The greatest challenge in cybersecurity isn’t often technological—it’s human. Even if the software solutions are functioning perfectly, the humans are, well, human. IT teams are overtaxed and tired. Employees may lack expertise or, at the very least, have jobs to do besides guarding company data against hackers. Distraction, fatigue, and old-fashioned human error continue to grant malicious actors access to sensitive data.
It was by focusing on the human side of cybersecurity that led Arctic Wolf to develop an innovative new security solution. Arctic Wolf Managed Security Awareness, which launched in 2021, aims to reduce risks by using more realistic training experiences and awareness coaching to help businesses harden their security posture from the inside out. It’s an end-to-end concept that includes taking responsibility for every aspect of customer security covering education, threat detection, and even incident response. This unique approach represents a new way of thinking about cybersecurity—and helped earn Arctic Wolf a spot on Fast Company’s list of the World’s Most Innovative Companies.
“Cybersecurity threats change on a daily basis,” says Nick Schneider, Arctic Wolf’s president and CEO. “The organizations we’re working with are looking for not only a platform to serve up data in a way that they can actually use, but also to have someone there who can help if they have questions.”
When IT teams and employees are constantly interrupted with warnings from their security software, they tend to let their guard down—and open the door to intruders. To counter this, Arctic Wolf takes on the responsibility of around-the-clock monitoring, giving their customers’ IT teams time to focus on other important tasks. “The end user only sees the important alerts, and they’re always clearly actionable,” Schneider says.
Because the cybercriminal toolkit is constantly evolving, every person in an organization—not just the IT staff—needs to be continually educated on the latest threats. Even simple social-engineering schemes that directly target employees—including business-email compromise and phishing attacks—can bypass even the most robust virtual walls. But educating non-IT staff about cybersecurity issues is often done via dry and soporific training materials.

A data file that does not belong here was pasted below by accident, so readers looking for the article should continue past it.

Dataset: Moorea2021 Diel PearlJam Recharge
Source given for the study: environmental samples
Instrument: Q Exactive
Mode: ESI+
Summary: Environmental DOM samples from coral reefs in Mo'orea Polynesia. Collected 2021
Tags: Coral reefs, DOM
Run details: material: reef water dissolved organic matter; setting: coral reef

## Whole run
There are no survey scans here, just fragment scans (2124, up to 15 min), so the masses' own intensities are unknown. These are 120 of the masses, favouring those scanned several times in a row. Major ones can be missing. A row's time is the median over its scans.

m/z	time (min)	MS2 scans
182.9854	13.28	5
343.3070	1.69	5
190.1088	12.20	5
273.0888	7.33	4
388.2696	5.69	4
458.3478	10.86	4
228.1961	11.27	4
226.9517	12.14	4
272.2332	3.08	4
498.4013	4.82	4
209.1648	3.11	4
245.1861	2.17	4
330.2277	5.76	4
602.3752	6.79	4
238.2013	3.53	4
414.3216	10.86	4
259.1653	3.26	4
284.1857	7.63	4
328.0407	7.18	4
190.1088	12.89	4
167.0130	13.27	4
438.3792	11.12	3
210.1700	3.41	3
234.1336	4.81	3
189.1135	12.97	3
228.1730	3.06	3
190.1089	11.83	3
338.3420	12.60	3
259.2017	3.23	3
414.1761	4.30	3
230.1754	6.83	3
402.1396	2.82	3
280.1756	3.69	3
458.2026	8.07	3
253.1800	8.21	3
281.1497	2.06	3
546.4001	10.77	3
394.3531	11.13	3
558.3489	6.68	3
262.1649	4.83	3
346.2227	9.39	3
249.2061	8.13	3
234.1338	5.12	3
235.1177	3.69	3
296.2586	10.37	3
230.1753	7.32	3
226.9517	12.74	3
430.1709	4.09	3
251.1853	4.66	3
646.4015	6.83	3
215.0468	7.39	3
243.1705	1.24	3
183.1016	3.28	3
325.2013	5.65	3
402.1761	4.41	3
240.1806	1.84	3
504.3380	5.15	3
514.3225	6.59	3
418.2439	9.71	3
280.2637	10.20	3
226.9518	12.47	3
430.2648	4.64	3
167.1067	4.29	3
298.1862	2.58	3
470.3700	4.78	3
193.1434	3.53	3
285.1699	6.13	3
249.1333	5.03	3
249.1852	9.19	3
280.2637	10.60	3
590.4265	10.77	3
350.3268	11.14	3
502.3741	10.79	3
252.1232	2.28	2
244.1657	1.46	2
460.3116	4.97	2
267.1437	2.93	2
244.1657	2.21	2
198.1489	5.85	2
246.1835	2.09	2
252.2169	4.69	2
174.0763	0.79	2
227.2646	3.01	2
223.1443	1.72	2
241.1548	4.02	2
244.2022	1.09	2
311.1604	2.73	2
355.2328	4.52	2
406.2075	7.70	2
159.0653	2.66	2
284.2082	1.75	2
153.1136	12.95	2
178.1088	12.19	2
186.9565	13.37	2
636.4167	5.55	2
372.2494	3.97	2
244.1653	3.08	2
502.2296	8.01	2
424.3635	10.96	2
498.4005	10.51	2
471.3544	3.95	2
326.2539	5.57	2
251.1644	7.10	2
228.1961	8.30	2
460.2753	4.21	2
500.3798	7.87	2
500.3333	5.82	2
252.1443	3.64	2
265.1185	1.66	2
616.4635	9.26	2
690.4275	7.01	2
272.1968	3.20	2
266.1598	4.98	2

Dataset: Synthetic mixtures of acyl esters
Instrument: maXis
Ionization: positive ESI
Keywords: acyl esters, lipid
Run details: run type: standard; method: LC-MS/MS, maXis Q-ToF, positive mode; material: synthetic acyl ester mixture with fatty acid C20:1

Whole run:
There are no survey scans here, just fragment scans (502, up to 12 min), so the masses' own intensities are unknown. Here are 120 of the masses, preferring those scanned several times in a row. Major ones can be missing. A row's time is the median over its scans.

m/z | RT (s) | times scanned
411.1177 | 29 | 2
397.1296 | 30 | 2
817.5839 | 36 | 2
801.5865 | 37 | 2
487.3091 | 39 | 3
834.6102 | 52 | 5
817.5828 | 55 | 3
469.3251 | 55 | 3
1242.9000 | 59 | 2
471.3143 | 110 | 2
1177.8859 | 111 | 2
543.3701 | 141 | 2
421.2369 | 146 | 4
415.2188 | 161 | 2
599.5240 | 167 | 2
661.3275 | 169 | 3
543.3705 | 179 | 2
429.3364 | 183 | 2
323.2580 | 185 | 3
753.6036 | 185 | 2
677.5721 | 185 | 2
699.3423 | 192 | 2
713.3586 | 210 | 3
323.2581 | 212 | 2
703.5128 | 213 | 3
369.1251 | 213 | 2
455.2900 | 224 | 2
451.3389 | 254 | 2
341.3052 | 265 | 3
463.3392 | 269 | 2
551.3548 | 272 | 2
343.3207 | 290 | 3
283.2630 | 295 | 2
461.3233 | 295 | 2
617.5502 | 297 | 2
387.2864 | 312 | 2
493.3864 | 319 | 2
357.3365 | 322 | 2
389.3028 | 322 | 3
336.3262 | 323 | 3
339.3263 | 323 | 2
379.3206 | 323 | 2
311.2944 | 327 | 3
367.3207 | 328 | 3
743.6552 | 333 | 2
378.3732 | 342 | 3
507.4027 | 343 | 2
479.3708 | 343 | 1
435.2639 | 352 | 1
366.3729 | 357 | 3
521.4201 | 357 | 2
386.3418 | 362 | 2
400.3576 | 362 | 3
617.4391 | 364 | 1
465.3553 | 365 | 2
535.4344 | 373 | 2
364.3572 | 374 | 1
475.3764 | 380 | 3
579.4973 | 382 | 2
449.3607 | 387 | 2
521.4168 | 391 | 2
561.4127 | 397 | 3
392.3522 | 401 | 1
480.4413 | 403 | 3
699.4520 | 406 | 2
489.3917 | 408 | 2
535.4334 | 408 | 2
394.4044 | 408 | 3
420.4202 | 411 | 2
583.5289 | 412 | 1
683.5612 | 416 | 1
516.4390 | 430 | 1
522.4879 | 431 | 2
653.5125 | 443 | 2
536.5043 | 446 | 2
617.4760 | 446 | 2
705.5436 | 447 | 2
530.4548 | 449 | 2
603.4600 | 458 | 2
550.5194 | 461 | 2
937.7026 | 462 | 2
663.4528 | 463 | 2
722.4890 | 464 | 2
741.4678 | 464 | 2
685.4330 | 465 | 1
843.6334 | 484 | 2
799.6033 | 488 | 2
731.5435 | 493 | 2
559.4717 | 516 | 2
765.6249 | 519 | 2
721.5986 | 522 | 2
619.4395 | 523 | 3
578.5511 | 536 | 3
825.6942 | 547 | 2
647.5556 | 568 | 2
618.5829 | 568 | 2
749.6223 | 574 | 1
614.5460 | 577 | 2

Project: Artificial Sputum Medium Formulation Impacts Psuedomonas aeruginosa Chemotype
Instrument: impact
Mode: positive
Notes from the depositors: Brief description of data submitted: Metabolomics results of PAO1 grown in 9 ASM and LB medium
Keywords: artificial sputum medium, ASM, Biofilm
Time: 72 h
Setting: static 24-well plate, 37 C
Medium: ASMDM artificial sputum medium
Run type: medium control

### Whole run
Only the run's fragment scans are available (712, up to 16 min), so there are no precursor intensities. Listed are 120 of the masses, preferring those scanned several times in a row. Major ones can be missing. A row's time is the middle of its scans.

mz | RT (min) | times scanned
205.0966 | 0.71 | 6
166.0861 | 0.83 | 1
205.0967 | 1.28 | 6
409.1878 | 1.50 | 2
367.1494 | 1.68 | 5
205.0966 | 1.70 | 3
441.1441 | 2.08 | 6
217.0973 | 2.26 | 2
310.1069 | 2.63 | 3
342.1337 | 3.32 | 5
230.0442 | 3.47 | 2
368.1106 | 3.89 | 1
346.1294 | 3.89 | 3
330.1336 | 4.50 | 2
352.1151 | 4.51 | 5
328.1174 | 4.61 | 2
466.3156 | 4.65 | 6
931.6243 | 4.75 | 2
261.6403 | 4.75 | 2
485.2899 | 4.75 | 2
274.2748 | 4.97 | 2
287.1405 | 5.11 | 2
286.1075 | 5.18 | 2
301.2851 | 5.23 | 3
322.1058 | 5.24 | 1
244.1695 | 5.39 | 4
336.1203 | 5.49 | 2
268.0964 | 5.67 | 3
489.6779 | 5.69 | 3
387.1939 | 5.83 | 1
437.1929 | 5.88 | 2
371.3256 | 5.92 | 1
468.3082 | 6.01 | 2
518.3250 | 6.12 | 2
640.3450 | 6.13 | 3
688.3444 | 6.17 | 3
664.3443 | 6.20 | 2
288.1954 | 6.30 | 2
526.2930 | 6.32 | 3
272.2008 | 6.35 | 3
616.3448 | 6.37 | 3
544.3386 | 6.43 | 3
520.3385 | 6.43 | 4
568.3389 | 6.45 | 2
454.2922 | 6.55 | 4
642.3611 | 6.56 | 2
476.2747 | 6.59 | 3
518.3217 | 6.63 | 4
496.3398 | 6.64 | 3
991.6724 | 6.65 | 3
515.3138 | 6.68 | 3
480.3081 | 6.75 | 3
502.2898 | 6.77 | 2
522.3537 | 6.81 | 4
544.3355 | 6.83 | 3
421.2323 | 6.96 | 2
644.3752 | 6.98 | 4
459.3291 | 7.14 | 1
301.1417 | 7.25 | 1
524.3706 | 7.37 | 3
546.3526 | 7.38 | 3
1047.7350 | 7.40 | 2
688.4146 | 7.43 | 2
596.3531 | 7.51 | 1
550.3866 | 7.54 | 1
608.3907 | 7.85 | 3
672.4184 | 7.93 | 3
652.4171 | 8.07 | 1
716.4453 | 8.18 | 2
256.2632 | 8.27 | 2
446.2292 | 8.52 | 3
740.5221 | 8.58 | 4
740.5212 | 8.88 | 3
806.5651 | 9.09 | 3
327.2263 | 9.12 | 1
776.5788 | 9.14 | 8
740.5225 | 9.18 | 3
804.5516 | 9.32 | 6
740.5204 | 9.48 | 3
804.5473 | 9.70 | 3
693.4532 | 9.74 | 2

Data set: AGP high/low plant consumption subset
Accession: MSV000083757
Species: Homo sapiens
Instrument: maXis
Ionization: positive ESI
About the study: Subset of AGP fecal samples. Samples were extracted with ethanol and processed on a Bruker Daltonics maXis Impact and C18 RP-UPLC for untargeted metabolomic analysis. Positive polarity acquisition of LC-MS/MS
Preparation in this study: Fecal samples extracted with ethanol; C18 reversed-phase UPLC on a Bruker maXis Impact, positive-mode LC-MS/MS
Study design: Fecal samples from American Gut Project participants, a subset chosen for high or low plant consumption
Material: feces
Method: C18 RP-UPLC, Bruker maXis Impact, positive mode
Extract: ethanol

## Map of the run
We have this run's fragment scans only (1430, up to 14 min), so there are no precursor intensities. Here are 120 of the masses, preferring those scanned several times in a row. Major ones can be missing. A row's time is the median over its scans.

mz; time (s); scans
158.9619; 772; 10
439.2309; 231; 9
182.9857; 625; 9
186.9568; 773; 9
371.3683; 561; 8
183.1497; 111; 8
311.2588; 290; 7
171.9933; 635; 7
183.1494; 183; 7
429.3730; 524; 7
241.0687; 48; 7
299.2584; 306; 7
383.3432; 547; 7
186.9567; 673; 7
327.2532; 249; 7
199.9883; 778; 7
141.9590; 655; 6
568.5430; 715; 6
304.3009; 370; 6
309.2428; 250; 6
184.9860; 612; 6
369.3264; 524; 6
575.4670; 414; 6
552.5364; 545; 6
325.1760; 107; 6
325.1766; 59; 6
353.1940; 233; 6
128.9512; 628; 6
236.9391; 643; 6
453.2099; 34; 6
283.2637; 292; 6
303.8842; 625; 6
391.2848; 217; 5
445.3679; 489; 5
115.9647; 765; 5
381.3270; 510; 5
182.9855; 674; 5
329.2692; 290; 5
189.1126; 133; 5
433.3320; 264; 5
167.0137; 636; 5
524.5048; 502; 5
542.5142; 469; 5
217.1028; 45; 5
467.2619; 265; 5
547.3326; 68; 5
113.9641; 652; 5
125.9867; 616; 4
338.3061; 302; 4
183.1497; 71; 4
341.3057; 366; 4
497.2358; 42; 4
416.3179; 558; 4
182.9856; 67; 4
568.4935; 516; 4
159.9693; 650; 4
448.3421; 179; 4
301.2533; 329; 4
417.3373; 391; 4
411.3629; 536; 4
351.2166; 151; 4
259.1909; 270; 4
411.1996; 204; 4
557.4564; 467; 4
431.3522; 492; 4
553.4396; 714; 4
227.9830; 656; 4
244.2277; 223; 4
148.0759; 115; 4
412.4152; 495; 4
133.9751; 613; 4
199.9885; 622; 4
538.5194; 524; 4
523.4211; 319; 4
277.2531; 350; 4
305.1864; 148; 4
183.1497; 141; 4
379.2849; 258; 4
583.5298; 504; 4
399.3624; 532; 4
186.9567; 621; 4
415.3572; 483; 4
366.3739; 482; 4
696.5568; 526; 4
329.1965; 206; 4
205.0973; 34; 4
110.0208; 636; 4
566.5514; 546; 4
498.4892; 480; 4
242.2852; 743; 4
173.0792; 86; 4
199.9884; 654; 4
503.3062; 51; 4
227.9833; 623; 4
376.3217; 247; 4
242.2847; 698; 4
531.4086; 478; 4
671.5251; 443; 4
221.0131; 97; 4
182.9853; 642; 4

By contrast, Arctic Wolf serves up educational material in the form of concise, engaging videos. Professionally shot and edited content isn’t just for show. “The difference between a Hollywood movie and your local production is how well you can capture the attention of the audience,” Schneider says. “The goal is to engage the audience so that when the next training curriculum pops up, folks will actually want to watch it.”
OWNING THE OUTCOME
Last year, a vulnerability in a widely used piece of software known as Apache Log4j put countless organizations at risk. Arctic Wolf representatives called every one of its customers to alert them to the issue. “We showed them how to detect vulnerabilities and gave them the vaccine, if you will,” Schneider says. “Later we followed up with another call to check on them.”
That’s just one example that demonstrates the person-to-person corporate philosophy that Schneider calls “owning the outcome.” Instead of navigating an unorganized slew of digital tools, Arctic Wolf’s customers deal with human beings, who can put the information into context and guide them through next steps. It’s a blueprint for a new kind of cybersecurity industry—one that is, in virtually every way, more human.